Step Two: Storage (Figure 2). Store prepasted Slippery Bond Card bracket setups in the orange Storage Box. Prepasted brackets can be stored for up to 2 weeks.

Step Three: Chairside Prep and Preplanning (Figure 3). Select prepasted Slippery Bond Card, transfer to chairside for bonding, and protect from ambient light with the Chairside Cover.

korn 4Figure 4

Step Four: Preparing the Mouth and Dentition (Figure 4). Select the appropriate retractors and bite block-tongue guards for proper isolation and salivary control. Maxillary and mandibular segments will now be etched and brackets bonded.

Prepare the dentition one side at a time, tipping the head to the right and etching from right lateral to left second molar. Tipping the head to one side will allow for fluid accumulation away from the teeth being bonded.

The process in this step includes pumicing and etching, or micro-etching one segment at a time; applying Reliance Orthodontic Products’ Assure hydrophilic coating; and placing Eagle No Drift High Viscosity Adhesive over the Assure coating.

korn 5Figure 5

Step Five: Initial Bracket Placement. Take brackets one at a time from beneath the Chairside Cover (Figure 5), and place them on the prepared teeth. Once the first side is bonded, the head is then tipped to the opposite side for fluid accumulation, and the process is repeated as the dentition from right canine to right second molar is etched and prepared.

korn 6Figure 6

Patient holds mouth shield over mouth (Figure 6), protecting it from ambient light. Meanwhile, continue to take brackets one at a time from the Slippery Bond Card under the Chairside Cover, and place brackets on teeth in their proper location. Press hard to ensure material-bracket locking. This is done one side at a time, according to Step Four preparation.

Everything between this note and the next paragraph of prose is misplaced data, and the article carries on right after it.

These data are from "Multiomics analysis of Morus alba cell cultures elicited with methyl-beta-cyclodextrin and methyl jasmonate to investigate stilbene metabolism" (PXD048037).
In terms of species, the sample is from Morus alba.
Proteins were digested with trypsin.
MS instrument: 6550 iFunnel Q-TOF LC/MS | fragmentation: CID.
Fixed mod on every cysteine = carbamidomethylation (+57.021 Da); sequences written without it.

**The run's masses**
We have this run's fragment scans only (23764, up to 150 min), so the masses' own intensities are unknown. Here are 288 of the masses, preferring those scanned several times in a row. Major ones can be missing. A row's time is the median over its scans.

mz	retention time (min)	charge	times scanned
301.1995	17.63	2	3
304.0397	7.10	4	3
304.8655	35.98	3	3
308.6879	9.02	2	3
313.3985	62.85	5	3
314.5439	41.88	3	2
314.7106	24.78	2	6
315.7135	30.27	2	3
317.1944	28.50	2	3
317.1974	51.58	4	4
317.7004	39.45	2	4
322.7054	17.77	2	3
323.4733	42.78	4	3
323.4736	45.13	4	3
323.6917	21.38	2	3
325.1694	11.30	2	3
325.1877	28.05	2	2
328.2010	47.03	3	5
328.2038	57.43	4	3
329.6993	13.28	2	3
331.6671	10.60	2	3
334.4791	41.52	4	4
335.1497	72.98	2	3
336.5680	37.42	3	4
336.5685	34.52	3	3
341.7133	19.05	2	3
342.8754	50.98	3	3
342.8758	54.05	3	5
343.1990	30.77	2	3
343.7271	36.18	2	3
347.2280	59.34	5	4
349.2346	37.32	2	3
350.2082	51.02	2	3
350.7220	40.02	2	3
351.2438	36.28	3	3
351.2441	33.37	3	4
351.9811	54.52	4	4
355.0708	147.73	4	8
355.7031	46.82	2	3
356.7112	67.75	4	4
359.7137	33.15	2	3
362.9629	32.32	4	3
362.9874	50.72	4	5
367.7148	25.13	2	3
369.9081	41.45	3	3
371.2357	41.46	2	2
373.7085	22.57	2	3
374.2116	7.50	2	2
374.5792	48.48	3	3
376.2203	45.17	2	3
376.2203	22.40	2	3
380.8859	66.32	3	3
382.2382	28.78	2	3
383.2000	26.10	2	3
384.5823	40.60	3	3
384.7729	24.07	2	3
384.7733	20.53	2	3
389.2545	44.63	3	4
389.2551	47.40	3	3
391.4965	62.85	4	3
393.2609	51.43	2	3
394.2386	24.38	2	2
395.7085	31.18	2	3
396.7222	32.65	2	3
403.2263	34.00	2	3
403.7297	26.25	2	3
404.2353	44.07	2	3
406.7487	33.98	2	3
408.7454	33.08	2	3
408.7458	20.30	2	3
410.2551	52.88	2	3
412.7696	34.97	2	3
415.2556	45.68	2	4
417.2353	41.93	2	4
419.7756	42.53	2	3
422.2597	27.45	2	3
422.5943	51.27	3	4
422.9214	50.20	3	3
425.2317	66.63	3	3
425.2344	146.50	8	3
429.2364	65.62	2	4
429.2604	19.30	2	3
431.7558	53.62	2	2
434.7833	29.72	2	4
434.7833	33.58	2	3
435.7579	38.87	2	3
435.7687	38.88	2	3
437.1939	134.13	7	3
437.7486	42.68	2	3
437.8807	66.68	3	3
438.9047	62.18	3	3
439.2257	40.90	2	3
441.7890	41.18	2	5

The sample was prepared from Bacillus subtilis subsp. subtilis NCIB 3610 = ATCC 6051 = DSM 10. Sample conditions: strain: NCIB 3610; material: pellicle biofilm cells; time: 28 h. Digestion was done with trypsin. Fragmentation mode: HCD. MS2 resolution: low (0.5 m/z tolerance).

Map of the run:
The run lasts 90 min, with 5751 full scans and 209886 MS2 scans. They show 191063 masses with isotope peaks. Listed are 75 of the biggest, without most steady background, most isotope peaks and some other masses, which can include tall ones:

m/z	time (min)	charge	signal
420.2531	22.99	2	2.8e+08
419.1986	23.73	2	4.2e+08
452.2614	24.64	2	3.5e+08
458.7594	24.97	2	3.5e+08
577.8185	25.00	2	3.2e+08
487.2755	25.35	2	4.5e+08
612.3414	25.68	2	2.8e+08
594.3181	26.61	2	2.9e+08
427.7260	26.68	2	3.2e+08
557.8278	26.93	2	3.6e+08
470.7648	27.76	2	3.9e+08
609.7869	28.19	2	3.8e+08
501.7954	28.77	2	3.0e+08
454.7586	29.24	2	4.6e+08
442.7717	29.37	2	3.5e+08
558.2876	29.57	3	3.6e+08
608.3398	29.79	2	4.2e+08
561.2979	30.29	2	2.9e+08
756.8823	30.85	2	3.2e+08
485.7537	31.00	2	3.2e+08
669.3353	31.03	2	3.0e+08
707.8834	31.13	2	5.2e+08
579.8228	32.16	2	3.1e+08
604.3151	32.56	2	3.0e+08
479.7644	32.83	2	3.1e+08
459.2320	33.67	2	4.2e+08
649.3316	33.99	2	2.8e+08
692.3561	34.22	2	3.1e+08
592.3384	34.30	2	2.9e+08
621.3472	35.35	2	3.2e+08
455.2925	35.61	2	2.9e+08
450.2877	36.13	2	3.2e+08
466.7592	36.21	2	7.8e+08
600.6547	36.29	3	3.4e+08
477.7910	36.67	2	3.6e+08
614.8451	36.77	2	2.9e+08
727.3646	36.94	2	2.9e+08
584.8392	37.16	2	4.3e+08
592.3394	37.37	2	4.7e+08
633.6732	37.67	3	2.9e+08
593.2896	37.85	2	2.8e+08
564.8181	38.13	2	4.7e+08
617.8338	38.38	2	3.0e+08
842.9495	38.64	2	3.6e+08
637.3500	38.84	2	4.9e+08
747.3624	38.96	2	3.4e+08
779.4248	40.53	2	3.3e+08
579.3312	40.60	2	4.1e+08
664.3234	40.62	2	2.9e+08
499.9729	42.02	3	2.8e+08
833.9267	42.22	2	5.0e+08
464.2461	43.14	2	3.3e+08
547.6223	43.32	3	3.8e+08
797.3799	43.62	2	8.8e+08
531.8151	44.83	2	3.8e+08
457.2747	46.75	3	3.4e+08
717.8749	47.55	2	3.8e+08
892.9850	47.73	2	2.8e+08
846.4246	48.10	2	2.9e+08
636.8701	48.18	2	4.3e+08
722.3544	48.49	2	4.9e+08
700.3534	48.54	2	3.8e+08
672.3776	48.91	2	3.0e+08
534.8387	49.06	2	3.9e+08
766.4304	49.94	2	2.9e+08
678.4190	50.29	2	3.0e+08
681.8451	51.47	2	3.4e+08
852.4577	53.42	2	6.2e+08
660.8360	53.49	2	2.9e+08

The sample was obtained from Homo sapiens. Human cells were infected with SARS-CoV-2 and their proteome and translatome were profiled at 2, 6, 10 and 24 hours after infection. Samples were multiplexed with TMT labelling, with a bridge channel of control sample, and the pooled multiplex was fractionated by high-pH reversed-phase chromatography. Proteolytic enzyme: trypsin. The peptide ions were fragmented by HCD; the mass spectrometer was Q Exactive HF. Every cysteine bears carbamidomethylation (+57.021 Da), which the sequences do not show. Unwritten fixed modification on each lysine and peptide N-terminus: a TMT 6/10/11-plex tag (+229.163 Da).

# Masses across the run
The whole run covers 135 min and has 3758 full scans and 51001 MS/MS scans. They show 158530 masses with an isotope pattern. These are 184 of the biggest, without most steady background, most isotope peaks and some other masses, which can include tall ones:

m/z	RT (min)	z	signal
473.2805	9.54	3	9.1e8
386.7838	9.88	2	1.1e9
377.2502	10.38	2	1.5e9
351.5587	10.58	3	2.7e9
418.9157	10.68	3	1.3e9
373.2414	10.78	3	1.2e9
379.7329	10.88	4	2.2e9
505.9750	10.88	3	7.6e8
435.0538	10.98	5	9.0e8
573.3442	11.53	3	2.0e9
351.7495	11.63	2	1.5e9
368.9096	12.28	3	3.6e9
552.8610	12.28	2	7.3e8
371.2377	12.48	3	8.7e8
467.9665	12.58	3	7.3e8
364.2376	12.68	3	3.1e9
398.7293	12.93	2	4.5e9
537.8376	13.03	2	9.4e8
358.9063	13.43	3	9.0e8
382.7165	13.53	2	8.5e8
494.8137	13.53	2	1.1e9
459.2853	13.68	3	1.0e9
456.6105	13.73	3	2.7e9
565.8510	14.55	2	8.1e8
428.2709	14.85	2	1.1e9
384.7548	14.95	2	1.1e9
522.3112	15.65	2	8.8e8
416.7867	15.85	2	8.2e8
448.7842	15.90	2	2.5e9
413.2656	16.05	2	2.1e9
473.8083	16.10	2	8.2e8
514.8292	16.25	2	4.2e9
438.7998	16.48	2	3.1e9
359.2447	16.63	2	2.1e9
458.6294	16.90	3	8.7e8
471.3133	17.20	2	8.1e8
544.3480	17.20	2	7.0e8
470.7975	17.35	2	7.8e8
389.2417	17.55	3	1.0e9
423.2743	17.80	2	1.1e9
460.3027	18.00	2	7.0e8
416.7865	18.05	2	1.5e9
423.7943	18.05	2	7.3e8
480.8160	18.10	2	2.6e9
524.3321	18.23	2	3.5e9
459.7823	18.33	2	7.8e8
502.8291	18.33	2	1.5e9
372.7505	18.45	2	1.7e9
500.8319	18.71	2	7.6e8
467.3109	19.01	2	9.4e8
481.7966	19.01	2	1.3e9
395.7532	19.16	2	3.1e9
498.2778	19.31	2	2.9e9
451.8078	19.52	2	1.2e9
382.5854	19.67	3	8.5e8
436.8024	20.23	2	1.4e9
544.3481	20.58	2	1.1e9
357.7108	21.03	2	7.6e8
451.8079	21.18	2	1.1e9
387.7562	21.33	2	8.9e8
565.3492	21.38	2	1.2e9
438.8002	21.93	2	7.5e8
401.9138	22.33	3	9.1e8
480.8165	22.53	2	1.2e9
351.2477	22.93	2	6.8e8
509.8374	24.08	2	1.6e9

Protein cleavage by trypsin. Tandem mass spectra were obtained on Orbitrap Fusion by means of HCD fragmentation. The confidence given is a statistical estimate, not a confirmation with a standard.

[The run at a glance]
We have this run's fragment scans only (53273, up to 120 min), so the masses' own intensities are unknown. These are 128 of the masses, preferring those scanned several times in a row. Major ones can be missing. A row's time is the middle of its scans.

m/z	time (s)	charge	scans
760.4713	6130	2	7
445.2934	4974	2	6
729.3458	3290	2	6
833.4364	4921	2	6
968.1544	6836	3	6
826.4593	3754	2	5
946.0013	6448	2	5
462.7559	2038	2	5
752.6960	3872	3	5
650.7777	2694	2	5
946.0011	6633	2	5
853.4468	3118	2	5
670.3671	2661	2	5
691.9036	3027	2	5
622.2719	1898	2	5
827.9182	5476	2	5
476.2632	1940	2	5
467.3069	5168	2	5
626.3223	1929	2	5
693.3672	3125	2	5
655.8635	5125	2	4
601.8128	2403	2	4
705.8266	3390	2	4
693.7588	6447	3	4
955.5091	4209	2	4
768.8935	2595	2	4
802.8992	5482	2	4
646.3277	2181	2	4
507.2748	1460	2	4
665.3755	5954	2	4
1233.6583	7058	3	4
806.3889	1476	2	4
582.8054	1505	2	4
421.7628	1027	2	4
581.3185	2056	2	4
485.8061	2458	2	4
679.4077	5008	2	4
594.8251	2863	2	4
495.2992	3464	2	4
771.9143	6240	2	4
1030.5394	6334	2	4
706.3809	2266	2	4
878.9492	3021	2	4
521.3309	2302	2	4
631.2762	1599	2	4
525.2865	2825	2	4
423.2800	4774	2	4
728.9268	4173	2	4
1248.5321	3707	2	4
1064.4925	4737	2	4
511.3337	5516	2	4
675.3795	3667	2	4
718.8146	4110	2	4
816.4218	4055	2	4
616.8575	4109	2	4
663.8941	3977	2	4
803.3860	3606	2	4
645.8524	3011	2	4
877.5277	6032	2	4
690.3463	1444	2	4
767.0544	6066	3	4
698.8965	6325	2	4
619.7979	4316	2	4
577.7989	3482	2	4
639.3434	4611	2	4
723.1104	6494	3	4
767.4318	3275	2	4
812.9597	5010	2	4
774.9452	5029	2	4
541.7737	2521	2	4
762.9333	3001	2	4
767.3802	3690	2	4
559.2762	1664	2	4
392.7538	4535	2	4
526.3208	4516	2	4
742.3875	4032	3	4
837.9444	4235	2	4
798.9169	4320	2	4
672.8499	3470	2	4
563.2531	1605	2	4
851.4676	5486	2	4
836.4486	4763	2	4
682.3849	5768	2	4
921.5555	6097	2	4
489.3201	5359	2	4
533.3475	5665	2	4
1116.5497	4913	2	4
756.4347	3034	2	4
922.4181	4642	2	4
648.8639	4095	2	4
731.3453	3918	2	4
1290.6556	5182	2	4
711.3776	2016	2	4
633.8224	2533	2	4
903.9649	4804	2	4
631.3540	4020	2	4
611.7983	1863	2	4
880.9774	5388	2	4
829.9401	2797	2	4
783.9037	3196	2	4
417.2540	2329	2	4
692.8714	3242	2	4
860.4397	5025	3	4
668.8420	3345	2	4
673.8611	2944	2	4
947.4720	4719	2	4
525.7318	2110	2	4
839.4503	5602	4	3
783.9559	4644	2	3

korn 7Figure 7

Step Six: Final Bracket Placement and Checking (Figure 7). The doctor is now called to check bracket placement and to finalize positions, one side at a time with head still tipped to one side for fluid control.

korn 8Figure 8

Step Seven: Bracket Light Curing (Figure 8). Whatever you do now to cure, you can do the same with this process.

This method of bonding is technique sensitive but has a very short and direct learning curve. The savings in time, accuracy, and cost are substantial. The clinician will be rewarded after going through the learning process and arriving at the end with a most rewarding and satisfying method of initiating orthodontic treatment. OP


MarcelKorn Marcel Korn, DMD, is a diplomate of the American Board of Orthodontics (ABO), a member of the College of Diplomates of the ABO and the Angle Society of Orthodontists (president of the Eastern Component), and a fellow in the International College of Dentists. He has developed and has patents on many orthodontic appliances. He lectures worldwide on many subjects with an emphasis on “Early Treatment for Children” and “Postural Orthodontics for Adults.” He has practiced for 43 years and maintains a private practice in Boston. He is on the faculty at Tufts University School of Dental Medicine in the Department of Postgraduate Orthodonics.